There's the need for that sliding scale for you: it's when Brooks fails to defend his Party, when the megaphone goes silent, that we are to take it as criticism of the President or his associates. It's a measure of how well and truly fucked things are that we accept this as the best that can be expected. Look! In the face of a horrible human disaster George Nero Bush has ignored for 72 hours, David Brooks has sort of criticized him! Though not in actual words and only if we decide to read the code that way.
And without grading on a curve, Brooks' piece was both pedestrian and boneheaded. Hundreds of blogs had referred to the '27 Flood by then, and the class/racial component of the suffering was on everyone's mind, so the only significance of Brooks' piece was a) that it appeared in the Times, and b) that it didn't defend the indefensible. And in taking his examples from the first half of the last century Brooks ignores the fact that post-war natural disasters did not lead to noticeable political turmoil, because the federal government stepped in in a timely fashion. It was specifically this administrations actions this time which recall the Marie Antoinette response of an overtly racist age.
[Just one point I can't resist: Brooks says "The Johnstown flood crystallized popular anger, for the fishing club was indeed partly to blame." Partly, in that it was the poorly engineered private dam at that playground of the wealthy which burst. The rest of the blame falls on the water, presumably. And that damnable gravity.]
By Sunday Brooks was in what passes for high dudgeon. We're at "the bursting point". People are mad as h-e-double-hockey sticks.
But since such a shocking disregard for decorum may burn tender skin Brooks has the balm of sidewalk sociology at the ready. Katrina was "the anti-9/11", an observation so full of mercy he'd borrowed it from a right-theological blogger and had to lead off the column with a link (!). Brooks applies the stuff so thick you're tempted to imagine that he's the one with the itchy rash all over.
On Sept. 11, Rudy Giuliani took control. The government response was quick and decisive. The rich and poor suffered alike. Americans had been hit, but felt united and strong. Public confidence in institutions surged.
Last week in New Orleans, by contrast, nobody took control. Authority was diffuse and action was ineffective. The rich escaped while the poor were abandoned. Leaders spun while looters rampaged. Partisans squabbled while the nation was ashamed.
Now, this may come as a shock to you but I've never been one of Giuliani's admirers, and in the immediate aftermath my response to the easy Beatification of St. Rudy was "Wha?" He was better than average as a podium filler, I suppose; maybe if I were a New Yorker I'd have been more impressed, but I always had the feeling that the admiration of New Yorkers was more that the little dickweed whose guts they hated had stood up in time of crisis. At any rate, they soon saw the old Rudy when he "volunteered" to remain mayor for life, and I've never forgotten that he was personally responsible for keeping the official death toll at 2.5 to 3x long after it was known that 3000 was roughly correct, thus fanning the flames of the Pearl Harbor comparison by the same multiple.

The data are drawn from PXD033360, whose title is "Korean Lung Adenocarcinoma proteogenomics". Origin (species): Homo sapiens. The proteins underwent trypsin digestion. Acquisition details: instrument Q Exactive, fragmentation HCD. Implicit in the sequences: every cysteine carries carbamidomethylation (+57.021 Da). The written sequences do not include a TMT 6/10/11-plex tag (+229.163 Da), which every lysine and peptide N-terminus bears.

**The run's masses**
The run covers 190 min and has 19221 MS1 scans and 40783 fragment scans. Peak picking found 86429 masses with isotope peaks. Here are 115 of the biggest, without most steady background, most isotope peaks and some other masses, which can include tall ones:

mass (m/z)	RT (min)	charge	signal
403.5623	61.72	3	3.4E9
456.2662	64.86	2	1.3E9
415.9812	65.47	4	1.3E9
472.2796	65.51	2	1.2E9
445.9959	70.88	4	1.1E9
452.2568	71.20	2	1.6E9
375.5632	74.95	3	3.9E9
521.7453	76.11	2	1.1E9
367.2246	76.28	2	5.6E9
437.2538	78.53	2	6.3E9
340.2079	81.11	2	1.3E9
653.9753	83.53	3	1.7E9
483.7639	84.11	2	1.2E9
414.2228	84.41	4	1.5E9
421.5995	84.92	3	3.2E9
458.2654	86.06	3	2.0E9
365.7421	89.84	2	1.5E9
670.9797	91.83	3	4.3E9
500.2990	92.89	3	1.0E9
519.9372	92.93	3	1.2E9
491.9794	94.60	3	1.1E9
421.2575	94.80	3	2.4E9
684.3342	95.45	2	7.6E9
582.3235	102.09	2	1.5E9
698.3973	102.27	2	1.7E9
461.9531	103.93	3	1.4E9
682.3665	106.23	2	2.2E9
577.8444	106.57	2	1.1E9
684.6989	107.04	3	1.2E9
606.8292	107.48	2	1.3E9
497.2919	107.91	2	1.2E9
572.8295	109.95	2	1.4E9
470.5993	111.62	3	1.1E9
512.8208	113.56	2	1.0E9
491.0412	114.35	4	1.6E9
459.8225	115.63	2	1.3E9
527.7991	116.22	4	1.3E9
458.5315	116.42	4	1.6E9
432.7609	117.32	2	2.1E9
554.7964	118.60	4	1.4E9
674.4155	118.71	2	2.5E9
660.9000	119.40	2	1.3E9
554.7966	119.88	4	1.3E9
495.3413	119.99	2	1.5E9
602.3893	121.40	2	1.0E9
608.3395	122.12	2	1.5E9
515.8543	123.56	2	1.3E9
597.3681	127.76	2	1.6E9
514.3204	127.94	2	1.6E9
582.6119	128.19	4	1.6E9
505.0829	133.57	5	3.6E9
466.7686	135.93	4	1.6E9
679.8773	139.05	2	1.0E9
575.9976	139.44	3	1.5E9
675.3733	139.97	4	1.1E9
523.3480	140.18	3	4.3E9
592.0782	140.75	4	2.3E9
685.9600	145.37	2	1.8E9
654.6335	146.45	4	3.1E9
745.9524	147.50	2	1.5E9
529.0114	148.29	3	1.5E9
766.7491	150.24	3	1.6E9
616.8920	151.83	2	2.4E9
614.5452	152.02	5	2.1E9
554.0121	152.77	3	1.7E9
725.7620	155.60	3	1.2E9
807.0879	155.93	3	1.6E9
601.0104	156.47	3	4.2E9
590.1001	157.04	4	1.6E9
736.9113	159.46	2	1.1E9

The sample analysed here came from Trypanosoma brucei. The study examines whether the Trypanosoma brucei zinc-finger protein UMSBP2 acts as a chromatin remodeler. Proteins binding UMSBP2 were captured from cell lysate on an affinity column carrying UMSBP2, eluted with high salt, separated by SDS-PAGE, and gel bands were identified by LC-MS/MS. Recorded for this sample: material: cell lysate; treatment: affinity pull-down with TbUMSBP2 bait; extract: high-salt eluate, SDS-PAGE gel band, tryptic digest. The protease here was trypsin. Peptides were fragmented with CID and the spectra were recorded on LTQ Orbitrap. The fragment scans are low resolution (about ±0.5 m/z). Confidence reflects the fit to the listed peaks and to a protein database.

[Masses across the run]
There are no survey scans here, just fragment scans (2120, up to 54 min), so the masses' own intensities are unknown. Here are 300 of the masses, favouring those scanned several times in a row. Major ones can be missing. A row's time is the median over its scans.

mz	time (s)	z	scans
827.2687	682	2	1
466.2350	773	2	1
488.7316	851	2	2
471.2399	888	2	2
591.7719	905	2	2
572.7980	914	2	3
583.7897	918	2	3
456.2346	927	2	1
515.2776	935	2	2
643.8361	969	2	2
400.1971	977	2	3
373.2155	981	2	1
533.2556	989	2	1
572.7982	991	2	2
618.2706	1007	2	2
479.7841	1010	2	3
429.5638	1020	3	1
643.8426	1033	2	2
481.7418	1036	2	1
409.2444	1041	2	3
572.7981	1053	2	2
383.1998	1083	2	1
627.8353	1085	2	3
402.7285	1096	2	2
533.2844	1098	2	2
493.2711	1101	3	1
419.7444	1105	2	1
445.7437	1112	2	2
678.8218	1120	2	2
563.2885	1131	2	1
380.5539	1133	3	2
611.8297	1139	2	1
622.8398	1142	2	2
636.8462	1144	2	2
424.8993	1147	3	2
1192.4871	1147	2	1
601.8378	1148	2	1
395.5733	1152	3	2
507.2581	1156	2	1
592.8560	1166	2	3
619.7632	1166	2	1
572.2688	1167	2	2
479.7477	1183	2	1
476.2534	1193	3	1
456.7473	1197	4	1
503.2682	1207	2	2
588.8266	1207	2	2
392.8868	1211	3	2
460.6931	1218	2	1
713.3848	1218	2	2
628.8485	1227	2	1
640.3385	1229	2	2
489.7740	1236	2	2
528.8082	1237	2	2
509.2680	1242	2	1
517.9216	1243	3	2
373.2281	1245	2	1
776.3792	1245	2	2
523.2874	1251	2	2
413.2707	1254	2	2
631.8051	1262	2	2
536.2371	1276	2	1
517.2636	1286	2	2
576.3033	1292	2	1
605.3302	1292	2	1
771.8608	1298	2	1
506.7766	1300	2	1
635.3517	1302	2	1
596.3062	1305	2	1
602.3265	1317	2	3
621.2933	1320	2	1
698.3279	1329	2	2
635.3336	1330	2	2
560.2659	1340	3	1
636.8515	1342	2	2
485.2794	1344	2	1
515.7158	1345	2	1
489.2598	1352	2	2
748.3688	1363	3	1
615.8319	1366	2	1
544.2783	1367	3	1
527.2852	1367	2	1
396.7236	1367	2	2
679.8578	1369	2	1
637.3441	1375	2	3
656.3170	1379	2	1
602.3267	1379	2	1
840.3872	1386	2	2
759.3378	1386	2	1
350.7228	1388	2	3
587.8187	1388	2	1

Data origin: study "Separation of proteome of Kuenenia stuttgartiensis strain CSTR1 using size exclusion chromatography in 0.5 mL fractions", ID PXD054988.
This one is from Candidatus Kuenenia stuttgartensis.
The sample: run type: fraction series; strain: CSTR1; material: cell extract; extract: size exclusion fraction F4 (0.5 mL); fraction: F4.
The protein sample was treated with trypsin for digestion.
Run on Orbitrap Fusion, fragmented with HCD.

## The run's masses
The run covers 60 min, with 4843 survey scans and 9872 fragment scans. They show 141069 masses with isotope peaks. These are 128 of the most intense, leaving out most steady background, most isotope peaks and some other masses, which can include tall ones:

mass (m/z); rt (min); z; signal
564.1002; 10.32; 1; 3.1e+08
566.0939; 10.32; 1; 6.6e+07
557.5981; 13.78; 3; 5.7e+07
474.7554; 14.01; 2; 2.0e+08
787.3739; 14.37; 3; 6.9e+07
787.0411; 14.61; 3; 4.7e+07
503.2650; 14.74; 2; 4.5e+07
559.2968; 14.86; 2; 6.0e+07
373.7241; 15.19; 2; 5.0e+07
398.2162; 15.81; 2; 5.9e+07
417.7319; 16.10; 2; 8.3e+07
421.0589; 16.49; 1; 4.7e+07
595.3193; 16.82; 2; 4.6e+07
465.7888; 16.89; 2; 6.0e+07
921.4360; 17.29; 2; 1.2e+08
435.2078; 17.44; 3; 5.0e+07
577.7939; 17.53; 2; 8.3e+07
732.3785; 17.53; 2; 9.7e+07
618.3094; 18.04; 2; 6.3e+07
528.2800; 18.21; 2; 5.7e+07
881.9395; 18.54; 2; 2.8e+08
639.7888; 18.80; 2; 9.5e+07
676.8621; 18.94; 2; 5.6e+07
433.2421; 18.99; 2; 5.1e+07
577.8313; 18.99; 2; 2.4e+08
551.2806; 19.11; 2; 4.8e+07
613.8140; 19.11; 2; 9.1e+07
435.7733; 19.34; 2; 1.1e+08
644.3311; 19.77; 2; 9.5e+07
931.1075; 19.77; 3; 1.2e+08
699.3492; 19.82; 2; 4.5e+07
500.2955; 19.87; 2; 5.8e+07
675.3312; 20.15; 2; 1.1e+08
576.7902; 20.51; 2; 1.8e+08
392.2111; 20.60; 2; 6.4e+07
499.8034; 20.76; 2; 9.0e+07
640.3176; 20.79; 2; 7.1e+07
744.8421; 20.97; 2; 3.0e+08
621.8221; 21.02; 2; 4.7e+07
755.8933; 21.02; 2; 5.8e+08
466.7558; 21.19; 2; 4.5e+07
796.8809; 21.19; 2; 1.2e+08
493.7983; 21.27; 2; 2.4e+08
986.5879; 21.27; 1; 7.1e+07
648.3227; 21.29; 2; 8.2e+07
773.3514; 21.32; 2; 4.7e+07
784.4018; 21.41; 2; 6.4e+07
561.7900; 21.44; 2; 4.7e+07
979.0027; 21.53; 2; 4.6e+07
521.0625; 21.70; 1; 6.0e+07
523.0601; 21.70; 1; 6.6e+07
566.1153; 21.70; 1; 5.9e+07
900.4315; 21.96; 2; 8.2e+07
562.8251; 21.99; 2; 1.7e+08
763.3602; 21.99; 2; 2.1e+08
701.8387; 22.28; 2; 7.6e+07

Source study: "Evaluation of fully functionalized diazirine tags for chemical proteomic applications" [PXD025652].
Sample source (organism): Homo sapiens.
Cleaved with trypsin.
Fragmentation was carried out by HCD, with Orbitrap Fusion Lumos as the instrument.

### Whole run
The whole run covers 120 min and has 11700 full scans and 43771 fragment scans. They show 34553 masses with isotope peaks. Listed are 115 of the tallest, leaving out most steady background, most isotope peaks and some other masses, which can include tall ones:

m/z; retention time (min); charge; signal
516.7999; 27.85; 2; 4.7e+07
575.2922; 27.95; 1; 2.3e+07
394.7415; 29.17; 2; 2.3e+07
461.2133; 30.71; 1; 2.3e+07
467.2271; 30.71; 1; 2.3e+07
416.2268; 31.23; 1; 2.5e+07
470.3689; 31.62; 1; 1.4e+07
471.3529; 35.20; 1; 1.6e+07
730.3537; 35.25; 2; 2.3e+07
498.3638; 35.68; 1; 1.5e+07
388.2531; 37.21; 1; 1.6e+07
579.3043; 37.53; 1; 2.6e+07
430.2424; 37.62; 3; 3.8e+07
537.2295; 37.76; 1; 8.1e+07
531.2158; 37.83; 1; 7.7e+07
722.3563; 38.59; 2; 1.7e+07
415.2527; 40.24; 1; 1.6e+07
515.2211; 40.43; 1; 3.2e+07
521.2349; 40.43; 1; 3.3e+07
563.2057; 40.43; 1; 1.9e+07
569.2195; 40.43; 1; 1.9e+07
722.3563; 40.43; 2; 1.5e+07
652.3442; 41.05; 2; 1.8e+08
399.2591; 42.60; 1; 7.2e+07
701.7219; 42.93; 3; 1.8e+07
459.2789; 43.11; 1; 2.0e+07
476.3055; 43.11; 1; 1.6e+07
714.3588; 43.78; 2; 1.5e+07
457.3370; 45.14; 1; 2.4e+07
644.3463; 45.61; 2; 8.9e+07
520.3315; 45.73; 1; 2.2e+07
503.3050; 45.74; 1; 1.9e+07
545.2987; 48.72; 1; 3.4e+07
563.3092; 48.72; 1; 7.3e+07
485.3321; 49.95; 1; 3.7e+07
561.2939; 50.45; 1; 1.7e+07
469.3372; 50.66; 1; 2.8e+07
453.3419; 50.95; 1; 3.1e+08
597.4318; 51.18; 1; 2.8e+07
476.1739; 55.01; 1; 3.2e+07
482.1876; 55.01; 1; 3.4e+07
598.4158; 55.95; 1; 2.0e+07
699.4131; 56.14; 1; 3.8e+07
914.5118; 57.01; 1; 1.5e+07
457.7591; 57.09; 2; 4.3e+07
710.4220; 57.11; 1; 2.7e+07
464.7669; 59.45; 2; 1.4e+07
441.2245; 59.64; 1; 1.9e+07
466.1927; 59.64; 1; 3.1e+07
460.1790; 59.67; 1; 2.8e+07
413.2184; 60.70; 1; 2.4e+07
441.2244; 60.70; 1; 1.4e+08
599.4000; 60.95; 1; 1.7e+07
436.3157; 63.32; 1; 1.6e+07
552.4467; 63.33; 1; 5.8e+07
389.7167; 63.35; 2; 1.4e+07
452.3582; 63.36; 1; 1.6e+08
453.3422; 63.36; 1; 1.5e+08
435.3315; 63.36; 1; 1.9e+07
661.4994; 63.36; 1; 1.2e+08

So while my personal inclination in the face of Rudy nostalgia is to ask why, if Brooks needed one so badly, he didn't just make another one up, there's simply something wrong with the religious ardor over "9/11 bringing us together". Because we've seen what happened as a result, and it's no good pretending that the vertiginous descent of the United States into moral and military depravity can somehow be divorced from the great patriotic surge and the newly rediscovered faith in our institutions, and all the other sham lessons people like Brooks said we'd learned and which led to the unleashing of neocon bloodlust. What exactly is this desire for a unified Fatherland except the childish fantasy where everyone else does as I please? And you had that, David, and look what was made of it. Not by accident, and not by a mishandling of "the postwar environment", but because the omnipotent and grandly benevolent military adventure was neither. Time to quit dreaming and start admitting you were wrong. Blatantly, obviously, and criminally wrong.
In comments Pepper directed my attention to Brooks' performance on News Hour last Friday. There Brooks did single out Lake George's namesake, calling his Wednesday flyover "terrible. And the three days of doing nothing, really, was terrible." It's hard to credit this much coming from someone so publicly deluded for so long about the war. (His last column before Katrina was August 28's "Winning In Iraq".) Is it possible to believe that last week's actions were an eyeopener for Mr. Bobo? That he found it a horrible, even inexcusable, lapse in the appearance of leadership, and that this for him is more important that the actual lapses which led to uncounted deaths? Or distinct from the failure in Iraq? No, it's the strangled gasp of a man who has tolerated falsehoods in the service of his political instincts until the point that their logical conclusion suffered and died on the streets of Lake George right there on his television set. You don't get any points for your humanity just because it turns out you can't bear to watch the kind of suffering you're happy to have the military dish out when you can't see it.